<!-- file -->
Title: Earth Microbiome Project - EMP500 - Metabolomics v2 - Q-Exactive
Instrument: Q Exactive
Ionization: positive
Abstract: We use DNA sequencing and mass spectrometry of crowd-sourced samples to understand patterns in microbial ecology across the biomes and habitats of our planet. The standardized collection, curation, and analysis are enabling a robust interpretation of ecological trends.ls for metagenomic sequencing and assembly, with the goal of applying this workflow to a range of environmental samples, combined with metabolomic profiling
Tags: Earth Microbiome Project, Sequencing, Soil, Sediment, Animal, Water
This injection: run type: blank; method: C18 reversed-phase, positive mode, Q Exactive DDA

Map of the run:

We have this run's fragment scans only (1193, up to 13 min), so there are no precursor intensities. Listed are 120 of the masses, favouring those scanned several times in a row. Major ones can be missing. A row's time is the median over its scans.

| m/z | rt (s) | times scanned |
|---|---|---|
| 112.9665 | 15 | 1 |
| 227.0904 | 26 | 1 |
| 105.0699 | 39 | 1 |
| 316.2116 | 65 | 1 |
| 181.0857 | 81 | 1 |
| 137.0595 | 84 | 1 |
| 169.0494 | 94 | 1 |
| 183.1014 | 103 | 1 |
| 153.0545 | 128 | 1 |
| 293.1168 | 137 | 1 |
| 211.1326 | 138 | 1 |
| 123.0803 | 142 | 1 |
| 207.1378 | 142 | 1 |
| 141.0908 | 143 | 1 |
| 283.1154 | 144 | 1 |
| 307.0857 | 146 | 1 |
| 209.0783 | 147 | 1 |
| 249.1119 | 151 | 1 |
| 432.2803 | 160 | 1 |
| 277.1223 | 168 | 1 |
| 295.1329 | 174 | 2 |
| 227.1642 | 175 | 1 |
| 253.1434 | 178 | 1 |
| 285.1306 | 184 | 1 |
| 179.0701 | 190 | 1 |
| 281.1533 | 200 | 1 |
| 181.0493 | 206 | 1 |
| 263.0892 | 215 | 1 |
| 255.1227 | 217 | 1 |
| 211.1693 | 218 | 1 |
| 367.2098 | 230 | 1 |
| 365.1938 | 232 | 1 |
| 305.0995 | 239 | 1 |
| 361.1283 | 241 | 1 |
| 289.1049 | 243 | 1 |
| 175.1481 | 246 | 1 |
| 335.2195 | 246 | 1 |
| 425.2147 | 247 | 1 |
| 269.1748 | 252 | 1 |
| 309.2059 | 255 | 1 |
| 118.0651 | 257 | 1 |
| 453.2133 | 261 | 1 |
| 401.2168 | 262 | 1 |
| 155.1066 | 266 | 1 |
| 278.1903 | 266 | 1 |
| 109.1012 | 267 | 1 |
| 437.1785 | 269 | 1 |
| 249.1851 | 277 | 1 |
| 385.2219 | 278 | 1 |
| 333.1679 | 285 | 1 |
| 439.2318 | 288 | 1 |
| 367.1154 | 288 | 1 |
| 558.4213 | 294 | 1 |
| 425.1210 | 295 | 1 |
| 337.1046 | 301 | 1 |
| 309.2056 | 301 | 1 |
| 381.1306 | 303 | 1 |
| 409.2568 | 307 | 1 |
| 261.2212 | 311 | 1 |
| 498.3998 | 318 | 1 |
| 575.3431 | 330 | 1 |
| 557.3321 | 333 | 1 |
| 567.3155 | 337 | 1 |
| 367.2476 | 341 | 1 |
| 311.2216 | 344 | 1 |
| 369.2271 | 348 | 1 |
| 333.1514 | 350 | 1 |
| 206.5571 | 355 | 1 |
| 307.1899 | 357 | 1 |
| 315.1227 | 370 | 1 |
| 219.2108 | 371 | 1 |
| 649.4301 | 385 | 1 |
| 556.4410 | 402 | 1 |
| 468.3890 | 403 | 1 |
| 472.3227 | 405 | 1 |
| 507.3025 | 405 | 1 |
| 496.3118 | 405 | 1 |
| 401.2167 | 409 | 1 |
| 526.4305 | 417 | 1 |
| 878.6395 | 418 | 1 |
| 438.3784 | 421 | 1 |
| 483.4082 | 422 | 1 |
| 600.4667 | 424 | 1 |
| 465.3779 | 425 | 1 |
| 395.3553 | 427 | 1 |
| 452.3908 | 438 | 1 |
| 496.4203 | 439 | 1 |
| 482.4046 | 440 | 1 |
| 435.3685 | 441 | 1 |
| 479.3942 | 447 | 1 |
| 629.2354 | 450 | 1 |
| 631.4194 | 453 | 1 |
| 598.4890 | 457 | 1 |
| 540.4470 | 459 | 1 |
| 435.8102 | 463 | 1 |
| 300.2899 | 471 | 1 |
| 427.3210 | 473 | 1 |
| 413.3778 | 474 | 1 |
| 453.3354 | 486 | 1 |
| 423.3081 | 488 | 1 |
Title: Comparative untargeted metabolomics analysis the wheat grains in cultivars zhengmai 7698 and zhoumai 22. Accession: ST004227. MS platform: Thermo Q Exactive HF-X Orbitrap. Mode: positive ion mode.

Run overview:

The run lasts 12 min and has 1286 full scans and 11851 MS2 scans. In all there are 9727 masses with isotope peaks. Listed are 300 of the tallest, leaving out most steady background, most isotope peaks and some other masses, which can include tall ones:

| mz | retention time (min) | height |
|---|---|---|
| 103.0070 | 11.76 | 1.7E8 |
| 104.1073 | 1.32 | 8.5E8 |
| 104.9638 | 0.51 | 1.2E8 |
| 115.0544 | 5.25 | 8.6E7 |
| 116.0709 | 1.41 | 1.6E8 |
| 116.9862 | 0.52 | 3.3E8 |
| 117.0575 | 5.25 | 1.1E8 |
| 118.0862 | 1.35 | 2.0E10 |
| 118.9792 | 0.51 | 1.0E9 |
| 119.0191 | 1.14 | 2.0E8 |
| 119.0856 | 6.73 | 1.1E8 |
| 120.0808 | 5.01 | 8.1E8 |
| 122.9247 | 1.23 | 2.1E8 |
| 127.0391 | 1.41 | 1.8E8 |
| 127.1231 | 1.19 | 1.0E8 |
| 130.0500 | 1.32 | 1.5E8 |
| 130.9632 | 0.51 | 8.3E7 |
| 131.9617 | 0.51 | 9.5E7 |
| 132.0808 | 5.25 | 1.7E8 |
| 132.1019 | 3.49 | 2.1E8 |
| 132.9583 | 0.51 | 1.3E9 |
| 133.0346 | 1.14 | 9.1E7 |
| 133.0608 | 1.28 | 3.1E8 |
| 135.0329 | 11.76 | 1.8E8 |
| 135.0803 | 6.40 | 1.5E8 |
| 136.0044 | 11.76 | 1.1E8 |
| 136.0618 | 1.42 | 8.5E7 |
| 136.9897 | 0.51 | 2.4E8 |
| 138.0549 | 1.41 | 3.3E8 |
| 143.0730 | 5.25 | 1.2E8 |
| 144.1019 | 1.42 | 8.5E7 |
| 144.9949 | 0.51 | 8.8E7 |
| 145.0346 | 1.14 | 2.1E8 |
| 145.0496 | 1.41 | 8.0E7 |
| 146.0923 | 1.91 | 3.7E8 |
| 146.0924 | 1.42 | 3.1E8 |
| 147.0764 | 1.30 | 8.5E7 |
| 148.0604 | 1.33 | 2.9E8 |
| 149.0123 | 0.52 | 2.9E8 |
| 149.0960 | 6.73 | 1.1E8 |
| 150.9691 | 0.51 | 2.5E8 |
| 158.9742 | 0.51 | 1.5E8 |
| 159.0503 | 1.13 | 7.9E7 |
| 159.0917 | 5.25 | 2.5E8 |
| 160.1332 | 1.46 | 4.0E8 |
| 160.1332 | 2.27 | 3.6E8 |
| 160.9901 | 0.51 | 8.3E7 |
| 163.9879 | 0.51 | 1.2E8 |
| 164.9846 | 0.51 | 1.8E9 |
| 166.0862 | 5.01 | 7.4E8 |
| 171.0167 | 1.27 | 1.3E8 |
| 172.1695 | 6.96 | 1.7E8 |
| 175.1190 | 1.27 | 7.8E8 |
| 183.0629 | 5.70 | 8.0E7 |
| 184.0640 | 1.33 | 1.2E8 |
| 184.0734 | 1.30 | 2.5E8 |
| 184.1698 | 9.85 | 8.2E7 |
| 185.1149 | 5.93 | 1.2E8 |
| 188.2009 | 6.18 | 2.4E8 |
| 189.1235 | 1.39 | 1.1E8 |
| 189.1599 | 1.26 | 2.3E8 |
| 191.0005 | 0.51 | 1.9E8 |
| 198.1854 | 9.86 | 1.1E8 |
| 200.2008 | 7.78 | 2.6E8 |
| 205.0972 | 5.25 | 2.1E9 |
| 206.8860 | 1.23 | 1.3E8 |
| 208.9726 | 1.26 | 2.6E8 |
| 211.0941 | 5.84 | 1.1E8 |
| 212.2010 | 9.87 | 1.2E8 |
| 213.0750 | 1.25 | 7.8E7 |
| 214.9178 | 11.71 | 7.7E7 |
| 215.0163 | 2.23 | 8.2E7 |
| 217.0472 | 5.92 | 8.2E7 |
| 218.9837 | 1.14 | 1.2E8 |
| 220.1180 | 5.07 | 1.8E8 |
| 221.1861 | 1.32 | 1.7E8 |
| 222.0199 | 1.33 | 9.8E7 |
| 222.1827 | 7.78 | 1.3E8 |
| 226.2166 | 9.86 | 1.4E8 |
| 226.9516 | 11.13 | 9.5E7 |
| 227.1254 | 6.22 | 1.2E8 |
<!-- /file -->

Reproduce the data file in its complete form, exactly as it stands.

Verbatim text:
Title: Earth Microbiome Project - EMP500 - Metabolomics v2 - Q-Exactive
Instrument: Q Exactive
Ionization: positive
Abstract: We use DNA sequencing and mass spectrometry of crowd-sourced samples to understand patterns in microbial ecology across the biomes and habitats of our planet. The standardized collection, curation, and analysis are enabling a robust interpretation of ecological trends.ls for metagenomic sequencing and assembly, with the goal of applying this workflow to a range of environmental samples, combined with metabolomic profiling
Tags: Earth Microbiome Project, Sequencing, Soil, Sediment, Animal, Water
This injection: run type: blank; method: C18 reversed-phase, positive mode, Q Exactive DDA

Map of the run:

We have this run's fragment scans only (1193, up to 13 min), so there are no precursor intensities. Listed are 120 of the masses, favouring those scanned several times in a row. Major ones can be missing. A row's time is the median over its scans.

| m/z | rt (s) | times scanned |
|---|---|---|
| 112.9665 | 15 | 1 |
| 227.0904 | 26 | 1 |
| 105.0699 | 39 | 1 |
| 316.2116 | 65 | 1 |
| 181.0857 | 81 | 1 |
| 137.0595 | 84 | 1 |
| 169.0494 | 94 | 1 |
| 183.1014 | 103 | 1 |
| 153.0545 | 128 | 1 |
| 293.1168 | 137 | 1 |
| 211.1326 | 138 | 1 |
| 123.0803 | 142 | 1 |
| 207.1378 | 142 | 1 |
| 141.0908 | 143 | 1 |
| 283.1154 | 144 | 1 |
| 307.0857 | 146 | 1 |
| 209.0783 | 147 | 1 |
| 249.1119 | 151 | 1 |
| 432.2803 | 160 | 1 |
| 277.1223 | 168 | 1 |
| 295.1329 | 174 | 2 |
| 227.1642 | 175 | 1 |
| 253.1434 | 178 | 1 |
| 285.1306 | 184 | 1 |
| 179.0701 | 190 | 1 |
| 281.1533 | 200 | 1 |
| 181.0493 | 206 | 1 |
| 263.0892 | 215 | 1 |
| 255.1227 | 217 | 1 |
| 211.1693 | 218 | 1 |
| 367.2098 | 230 | 1 |
| 365.1938 | 232 | 1 |
| 305.0995 | 239 | 1 |
| 361.1283 | 241 | 1 |
| 289.1049 | 243 | 1 |
| 175.1481 | 246 | 1 |
| 335.2195 | 246 | 1 |
| 425.2147 | 247 | 1 |
| 269.1748 | 252 | 1 |
| 309.2059 | 255 | 1 |
| 118.0651 | 257 | 1 |
| 453.2133 | 261 | 1 |
| 401.2168 | 262 | 1 |
| 155.1066 | 266 | 1 |
| 278.1903 | 266 | 1 |
| 109.1012 | 267 | 1 |
| 437.1785 | 269 | 1 |
| 249.1851 | 277 | 1 |
| 385.2219 | 278 | 1 |
| 333.1679 | 285 | 1 |
| 439.2318 | 288 | 1 |
| 367.1154 | 288 | 1 |
| 558.4213 | 294 | 1 |
| 425.1210 | 295 | 1 |
| 337.1046 | 301 | 1 |
| 309.2056 | 301 | 1 |
| 381.1306 | 303 | 1 |
| 409.2568 | 307 | 1 |
| 261.2212 | 311 | 1 |
| 498.3998 | 318 | 1 |
| 575.3431 | 330 | 1 |
| 557.3321 | 333 | 1 |
| 567.3155 | 337 | 1 |
| 367.2476 | 341 | 1 |
| 311.2216 | 344 | 1 |
| 369.2271 | 348 | 1 |
| 333.1514 | 350 | 1 |
| 206.5571 | 355 | 1 |
| 307.1899 | 357 | 1 |
| 315.1227 | 370 | 1 |
| 219.2108 | 371 | 1 |
| 649.4301 | 385 | 1 |
| 556.4410 | 402 | 1 |
| 468.3890 | 403 | 1 |
| 472.3227 | 405 | 1 |
| 507.3025 | 405 | 1 |
| 496.3118 | 405 | 1 |
| 401.2167 | 409 | 1 |
| 526.4305 | 417 | 1 |
| 878.6395 | 418 | 1 |
| 438.3784 | 421 | 1 |
| 483.4082 | 422 | 1 |
| 600.4667 | 424 | 1 |
| 465.3779 | 425 | 1 |
| 395.3553 | 427 | 1 |
| 452.3908 | 438 | 1 |
| 496.4203 | 439 | 1 |
| 482.4046 | 440 | 1 |
| 435.3685 | 441 | 1 |
| 479.3942 | 447 | 1 |
| 629.2354 | 450 | 1 |
| 631.4194 | 453 | 1 |
| 598.4890 | 457 | 1 |
| 540.4470 | 459 | 1 |
| 435.8102 | 463 | 1 |
| 300.2899 | 471 | 1 |
| 427.3210 | 473 | 1 |
| 413.3778 | 474 | 1 |
| 453.3354 | 486 | 1 |
| 423.3081 | 488 | 1 |
Title: Comparative untargeted metabolomics analysis the wheat grains in cultivars zhengmai 7698 and zhoumai 22. Accession: ST004227. MS platform: Thermo Q Exactive HF-X Orbitrap. Mode: positive ion mode.

Run overview:

The run lasts 12 min and has 1286 full scans and 11851 MS2 scans. In all there are 9727 masses with isotope peaks. Listed are 300 of the tallest, leaving out most steady background, most isotope peaks and some other masses, which can include tall ones:

| mz | retention time (min) | height |
|---|---|---|
| 103.0070 | 11.76 | 1.7E8 |
| 104.1073 | 1.32 | 8.5E8 |
| 104.9638 | 0.51 | 1.2E8 |
| 115.0544 | 5.25 | 8.6E7 |
| 116.0709 | 1.41 | 1.6E8 |
| 116.9862 | 0.52 | 3.3E8 |
| 117.0575 | 5.25 | 1.1E8 |
| 118.0862 | 1.35 | 2.0E10 |
| 118.9792 | 0.51 | 1.0E9 |
| 119.0191 | 1.14 | 2.0E8 |
| 119.0856 | 6.73 | 1.1E8 |
| 120.0808 | 5.01 | 8.1E8 |
| 122.9247 | 1.23 | 2.1E8 |
| 127.0391 | 1.41 | 1.8E8 |
| 127.1231 | 1.19 | 1.0E8 |
| 130.0500 | 1.32 | 1.5E8 |
| 130.9632 | 0.51 | 8.3E7 |
| 131.9617 | 0.51 | 9.5E7 |
| 132.0808 | 5.25 | 1.7E8 |
| 132.1019 | 3.49 | 2.1E8 |
| 132.9583 | 0.51 | 1.3E9 |
| 133.0346 | 1.14 | 9.1E7 |
| 133.0608 | 1.28 | 3.1E8 |
| 135.0329 | 11.76 | 1.8E8 |
| 135.0803 | 6.40 | 1.5E8 |
| 136.0044 | 11.76 | 1.1E8 |
| 136.0618 | 1.42 | 8.5E7 |
| 136.9897 | 0.51 | 2.4E8 |
| 138.0549 | 1.41 | 3.3E8 |
| 143.0730 | 5.25 | 1.2E8 |
| 144.1019 | 1.42 | 8.5E7 |
| 144.9949 | 0.51 | 8.8E7 |
| 145.0346 | 1.14 | 2.1E8 |
| 145.0496 | 1.41 | 8.0E7 |
| 146.0923 | 1.91 | 3.7E8 |
| 146.0924 | 1.42 | 3.1E8 |
| 147.0764 | 1.30 | 8.5E7 |
| 148.0604 | 1.33 | 2.9E8 |
| 149.0123 | 0.52 | 2.9E8 |
| 149.0960 | 6.73 | 1.1E8 |
| 150.9691 | 0.51 | 2.5E8 |
| 158.9742 | 0.51 | 1.5E8 |
| 159.0503 | 1.13 | 7.9E7 |
| 159.0917 | 5.25 | 2.5E8 |
| 160.1332 | 1.46 | 4.0E8 |
| 160.1332 | 2.27 | 3.6E8 |
| 160.9901 | 0.51 | 8.3E7 |
| 163.9879 | 0.51 | 1.2E8 |
| 164.9846 | 0.51 | 1.8E9 |
| 166.0862 | 5.01 | 7.4E8 |
| 171.0167 | 1.27 | 1.3E8 |
| 172.1695 | 6.96 | 1.7E8 |
| 175.1190 | 1.27 | 7.8E8 |
| 183.0629 | 5.70 | 8.0E7 |
| 184.0640 | 1.33 | 1.2E8 |
| 184.0734 | 1.30 | 2.5E8 |
| 184.1698 | 9.85 | 8.2E7 |
| 185.1149 | 5.93 | 1.2E8 |
| 188.2009 | 6.18 | 2.4E8 |
| 189.1235 | 1.39 | 1.1E8 |
| 189.1599 | 1.26 | 2.3E8 |
| 191.0005 | 0.51 | 1.9E8 |
| 198.1854 | 9.86 | 1.1E8 |
| 200.2008 | 7.78 | 2.6E8 |
| 205.0972 | 5.25 | 2.1E9 |
| 206.8860 | 1.23 | 1.3E8 |
| 208.9726 | 1.26 | 2.6E8 |
| 211.0941 | 5.84 | 1.1E8 |
| 212.2010 | 9.87 | 1.2E8 |
| 213.0750 | 1.25 | 7.8E7 |
| 214.9178 | 11.71 | 7.7E7 |
| 215.0163 | 2.23 | 8.2E7 |
| 217.0472 | 5.92 | 8.2E7 |
| 218.9837 | 1.14 | 1.2E8 |
| 220.1180 | 5.07 | 1.8E8 |
| 221.1861 | 1.32 | 1.7E8 |
| 222.0199 | 1.33 | 9.8E7 |
| 222.1827 | 7.78 | 1.3E8 |
| 226.2166 | 9.86 | 1.4E8 |
| 226.9516 | 11.13 | 9.5E7 |
| 227.1254 | 6.22 | 1.2E8 |